A more complex signal transduction pathway is shown in Figure 3. This pathway involves changes of protein–protein interactions inside the cell, induced by an external signal. Many growth factors bind to receptors at the cell surface and stimulate cells to progress through the cell cycle and divide. Several of these receptors are kinases that start to phosphorylate themselves and other proteins when binding to a ligand. This phosphorylation can generate a binding site for a different protein and thus induce protein–protein interaction. In Figure 3, the ligand (called epidermal growth factor, or EGF) binds to the receptor (called EGFR). This activates the receptor to phosphorylate itself. The phosphorylated receptor binds to an adaptor protein (GRB2), which couples the signal to further downstream signaling processes. For example, one of the signal transduction pathways that are activated is called the mitogen-activated protein kinase (MAPK) pathway. The signal transduction component labeled as "MAPK" in the pathway was originally called "ERK," so the pathway is called the MAPK/ERK pathway. The MAPK protein is an enzyme, a protein kinase that can attach phosphate to target proteins such as the transcription factor MYC and, thus, alter gene transcription and, ultimately, cell cycle progression. Many cellular proteins are activated downstream of the growth factor receptors (such as EGFR) that initiate this signal transduction pathway. [ citation needed ]

Some signaling transduction pathways respond differently, depending on the amount of signaling received by the cell. For instance, the hedgehog protein activates different genes, depending on the amount of hedgehog protein present. [ citation needed ]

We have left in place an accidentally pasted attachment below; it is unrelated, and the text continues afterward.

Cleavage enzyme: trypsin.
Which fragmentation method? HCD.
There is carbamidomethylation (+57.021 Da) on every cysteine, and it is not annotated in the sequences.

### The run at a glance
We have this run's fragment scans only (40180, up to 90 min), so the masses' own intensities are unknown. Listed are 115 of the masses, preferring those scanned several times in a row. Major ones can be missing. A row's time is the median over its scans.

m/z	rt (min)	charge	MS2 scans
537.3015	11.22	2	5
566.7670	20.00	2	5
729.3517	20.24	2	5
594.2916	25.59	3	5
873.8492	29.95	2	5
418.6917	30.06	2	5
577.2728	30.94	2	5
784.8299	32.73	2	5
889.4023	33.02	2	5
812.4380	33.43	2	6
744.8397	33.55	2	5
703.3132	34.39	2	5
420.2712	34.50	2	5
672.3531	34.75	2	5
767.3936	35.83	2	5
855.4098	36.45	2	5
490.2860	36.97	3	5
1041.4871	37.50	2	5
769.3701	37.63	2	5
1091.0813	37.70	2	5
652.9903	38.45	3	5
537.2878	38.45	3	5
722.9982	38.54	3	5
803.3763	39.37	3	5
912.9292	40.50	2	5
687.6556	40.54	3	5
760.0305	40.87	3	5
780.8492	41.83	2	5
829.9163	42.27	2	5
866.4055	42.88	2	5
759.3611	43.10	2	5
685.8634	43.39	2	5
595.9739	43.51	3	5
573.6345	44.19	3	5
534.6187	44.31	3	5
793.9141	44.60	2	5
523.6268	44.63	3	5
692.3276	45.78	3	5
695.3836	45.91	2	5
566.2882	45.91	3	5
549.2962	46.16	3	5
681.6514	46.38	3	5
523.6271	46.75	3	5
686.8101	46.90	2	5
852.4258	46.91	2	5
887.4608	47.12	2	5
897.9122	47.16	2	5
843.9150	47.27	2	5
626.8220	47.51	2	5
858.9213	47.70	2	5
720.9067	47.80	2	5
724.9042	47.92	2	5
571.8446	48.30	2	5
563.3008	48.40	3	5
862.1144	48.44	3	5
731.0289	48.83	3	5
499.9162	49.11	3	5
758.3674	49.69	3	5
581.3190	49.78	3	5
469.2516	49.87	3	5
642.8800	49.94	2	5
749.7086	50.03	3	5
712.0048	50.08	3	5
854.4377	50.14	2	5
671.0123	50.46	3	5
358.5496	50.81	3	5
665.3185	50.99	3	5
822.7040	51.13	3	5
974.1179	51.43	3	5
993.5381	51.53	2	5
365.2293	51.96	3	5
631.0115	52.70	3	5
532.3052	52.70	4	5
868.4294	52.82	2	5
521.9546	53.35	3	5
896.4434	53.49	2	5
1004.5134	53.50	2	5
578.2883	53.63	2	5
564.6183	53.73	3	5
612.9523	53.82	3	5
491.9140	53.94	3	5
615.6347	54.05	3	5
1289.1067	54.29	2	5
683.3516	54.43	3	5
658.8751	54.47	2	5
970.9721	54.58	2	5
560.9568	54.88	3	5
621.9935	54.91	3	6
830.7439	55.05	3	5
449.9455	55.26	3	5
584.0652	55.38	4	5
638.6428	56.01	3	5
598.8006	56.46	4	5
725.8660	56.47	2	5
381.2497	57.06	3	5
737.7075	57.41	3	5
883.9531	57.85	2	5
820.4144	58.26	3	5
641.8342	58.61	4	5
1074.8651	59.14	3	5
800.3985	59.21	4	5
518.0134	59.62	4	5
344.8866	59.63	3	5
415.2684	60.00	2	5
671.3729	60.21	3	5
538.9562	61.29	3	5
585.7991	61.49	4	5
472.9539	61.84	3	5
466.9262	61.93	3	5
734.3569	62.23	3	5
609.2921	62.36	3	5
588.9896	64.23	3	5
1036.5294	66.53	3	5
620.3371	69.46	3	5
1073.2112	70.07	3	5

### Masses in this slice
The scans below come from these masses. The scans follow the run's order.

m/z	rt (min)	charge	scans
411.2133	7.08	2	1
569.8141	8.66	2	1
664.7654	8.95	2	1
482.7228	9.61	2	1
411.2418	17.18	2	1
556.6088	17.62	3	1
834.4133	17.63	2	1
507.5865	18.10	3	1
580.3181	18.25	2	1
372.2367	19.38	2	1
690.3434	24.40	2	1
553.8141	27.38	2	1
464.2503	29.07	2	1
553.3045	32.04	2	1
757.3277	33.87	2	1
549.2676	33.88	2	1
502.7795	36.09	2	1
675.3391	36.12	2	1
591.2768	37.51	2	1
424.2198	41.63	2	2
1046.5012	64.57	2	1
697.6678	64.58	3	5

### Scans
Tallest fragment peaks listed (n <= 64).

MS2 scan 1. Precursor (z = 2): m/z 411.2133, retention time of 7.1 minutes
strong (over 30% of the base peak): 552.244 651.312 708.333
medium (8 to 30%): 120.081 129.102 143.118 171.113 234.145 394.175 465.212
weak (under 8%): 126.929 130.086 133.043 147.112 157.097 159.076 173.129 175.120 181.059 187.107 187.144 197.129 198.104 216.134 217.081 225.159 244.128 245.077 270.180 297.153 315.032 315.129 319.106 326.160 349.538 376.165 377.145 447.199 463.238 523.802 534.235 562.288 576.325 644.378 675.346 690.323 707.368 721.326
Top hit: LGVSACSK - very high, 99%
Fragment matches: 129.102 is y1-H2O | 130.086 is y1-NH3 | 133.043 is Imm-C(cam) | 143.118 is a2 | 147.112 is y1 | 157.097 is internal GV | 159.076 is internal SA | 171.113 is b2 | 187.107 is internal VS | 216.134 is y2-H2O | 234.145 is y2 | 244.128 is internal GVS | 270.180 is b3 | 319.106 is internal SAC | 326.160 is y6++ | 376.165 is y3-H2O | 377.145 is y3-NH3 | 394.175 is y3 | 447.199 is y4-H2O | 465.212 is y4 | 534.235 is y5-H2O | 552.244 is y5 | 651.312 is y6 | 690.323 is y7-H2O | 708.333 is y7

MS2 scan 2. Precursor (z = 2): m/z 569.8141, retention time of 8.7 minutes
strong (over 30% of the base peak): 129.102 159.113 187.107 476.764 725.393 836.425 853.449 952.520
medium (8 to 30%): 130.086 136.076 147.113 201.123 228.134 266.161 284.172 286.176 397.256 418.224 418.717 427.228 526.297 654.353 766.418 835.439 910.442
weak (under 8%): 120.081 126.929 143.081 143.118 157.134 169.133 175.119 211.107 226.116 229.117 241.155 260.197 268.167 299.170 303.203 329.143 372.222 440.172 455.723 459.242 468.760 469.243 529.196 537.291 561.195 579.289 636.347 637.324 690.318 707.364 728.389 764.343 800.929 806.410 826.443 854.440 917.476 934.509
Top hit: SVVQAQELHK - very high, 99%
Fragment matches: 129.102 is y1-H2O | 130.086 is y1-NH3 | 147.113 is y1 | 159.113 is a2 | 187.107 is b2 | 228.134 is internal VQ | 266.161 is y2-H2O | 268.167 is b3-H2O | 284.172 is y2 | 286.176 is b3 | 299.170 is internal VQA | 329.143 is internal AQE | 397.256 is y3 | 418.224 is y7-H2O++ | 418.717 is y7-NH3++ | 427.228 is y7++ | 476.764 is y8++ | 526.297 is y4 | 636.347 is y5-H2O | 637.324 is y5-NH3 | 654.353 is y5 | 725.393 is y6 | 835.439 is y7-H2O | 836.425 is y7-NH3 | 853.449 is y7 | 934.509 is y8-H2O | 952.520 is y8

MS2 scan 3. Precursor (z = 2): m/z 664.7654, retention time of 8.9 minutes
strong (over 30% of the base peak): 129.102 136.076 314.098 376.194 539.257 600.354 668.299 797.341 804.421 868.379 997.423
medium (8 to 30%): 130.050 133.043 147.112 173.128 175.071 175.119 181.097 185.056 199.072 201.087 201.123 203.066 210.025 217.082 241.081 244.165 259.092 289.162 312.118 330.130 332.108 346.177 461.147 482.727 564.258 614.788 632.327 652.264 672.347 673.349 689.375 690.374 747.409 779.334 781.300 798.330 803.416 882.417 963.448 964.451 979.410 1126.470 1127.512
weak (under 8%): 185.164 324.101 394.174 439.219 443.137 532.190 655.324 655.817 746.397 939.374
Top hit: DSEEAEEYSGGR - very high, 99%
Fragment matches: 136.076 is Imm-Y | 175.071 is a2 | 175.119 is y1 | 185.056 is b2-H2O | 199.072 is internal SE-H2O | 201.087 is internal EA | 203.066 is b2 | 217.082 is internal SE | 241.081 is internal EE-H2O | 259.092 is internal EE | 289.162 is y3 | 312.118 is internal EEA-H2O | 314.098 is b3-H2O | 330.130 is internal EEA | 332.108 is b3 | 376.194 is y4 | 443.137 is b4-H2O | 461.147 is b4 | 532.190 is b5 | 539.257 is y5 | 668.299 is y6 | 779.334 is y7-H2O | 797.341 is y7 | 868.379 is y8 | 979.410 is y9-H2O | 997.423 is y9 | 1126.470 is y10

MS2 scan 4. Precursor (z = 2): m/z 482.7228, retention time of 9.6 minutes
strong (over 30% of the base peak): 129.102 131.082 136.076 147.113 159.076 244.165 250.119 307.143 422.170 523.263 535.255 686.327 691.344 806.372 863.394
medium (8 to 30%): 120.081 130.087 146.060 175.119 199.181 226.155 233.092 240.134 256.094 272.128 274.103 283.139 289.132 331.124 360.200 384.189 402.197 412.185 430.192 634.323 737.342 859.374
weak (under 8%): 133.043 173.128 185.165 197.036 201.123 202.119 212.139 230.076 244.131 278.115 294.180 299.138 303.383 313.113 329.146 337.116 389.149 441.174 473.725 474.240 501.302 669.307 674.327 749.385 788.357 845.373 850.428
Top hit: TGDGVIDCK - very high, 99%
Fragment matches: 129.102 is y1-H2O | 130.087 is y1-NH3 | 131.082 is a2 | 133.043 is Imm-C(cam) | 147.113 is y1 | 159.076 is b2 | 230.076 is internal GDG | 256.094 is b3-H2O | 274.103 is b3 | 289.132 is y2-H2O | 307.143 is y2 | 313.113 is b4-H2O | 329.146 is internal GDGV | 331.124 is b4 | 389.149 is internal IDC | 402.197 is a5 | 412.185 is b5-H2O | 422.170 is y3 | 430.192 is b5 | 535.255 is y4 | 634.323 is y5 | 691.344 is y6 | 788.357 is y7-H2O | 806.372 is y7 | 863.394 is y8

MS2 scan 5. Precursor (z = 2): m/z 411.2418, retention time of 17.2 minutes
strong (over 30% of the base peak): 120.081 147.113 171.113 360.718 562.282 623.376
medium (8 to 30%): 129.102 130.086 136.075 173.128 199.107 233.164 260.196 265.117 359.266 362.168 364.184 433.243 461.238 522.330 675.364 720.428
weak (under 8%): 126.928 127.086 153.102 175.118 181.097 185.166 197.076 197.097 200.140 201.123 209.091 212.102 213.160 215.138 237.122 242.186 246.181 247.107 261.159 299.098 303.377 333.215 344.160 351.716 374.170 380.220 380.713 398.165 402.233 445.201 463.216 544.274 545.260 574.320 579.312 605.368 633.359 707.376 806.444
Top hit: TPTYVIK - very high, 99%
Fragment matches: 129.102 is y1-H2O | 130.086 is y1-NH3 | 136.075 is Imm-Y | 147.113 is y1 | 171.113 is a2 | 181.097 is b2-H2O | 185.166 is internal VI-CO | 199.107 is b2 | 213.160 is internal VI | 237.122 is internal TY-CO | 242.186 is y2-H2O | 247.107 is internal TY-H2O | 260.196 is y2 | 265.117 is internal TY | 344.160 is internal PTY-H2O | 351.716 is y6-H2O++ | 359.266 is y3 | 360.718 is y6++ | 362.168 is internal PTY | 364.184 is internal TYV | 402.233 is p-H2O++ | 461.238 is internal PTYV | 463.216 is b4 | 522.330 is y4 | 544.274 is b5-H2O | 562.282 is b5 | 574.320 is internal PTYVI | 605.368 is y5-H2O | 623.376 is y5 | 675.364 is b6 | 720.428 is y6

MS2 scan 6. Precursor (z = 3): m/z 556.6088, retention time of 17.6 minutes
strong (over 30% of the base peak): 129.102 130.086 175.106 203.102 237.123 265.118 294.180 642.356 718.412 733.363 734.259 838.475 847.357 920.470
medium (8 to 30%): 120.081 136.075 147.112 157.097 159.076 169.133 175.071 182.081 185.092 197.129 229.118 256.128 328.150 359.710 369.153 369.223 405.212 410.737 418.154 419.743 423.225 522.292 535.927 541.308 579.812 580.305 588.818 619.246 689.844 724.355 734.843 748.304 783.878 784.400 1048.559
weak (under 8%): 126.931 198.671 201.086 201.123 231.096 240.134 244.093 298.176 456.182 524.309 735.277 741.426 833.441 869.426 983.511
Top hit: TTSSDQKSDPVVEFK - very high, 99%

Complex multi-component signal transduction pathways provide opportunities for feedback, signal amplification, and interactions inside one cell between multiple signals and signaling pathways. [ citation needed ]

A specific cellular response is the result of the transduced signal in the final stage of cell signaling. This response can essentially be any cellular activity that is present in a body. It can spur the rearrangement of the cytoskeleton, or even as catalysis by an enzyme. These three steps of cell signaling all ensure that the right cells are behaving as told, at the right time, and in synchronization with other cells and their own functions within the organism. At the end, the end of a signal pathway leads to the regulation of a cellular activity. This response can take place in the nucleus or in the cytoplasm of the cell. A majority of signaling pathways control protein synthesis by turning certain genes on and off in the nucleus. [40]

In unicellular organisms such as bacteria, signaling can be used to 'activate' peers from a dormant state, enhance virulence, defend against bacteriophages, etc. [41] In quorum sensing, which is also found in social insects, the multiplicity of individual signals has the potentiality to create a positive feedback loop, generating coordinated response. In this context, the signaling molecules are called autoinducers. [42] [43] [44] This signaling mechanism may have been involved in evolution from unicellular to multicellular organisms. [42] [45] Bacteria also use contact-dependent signaling, notably to limit their growth. [46]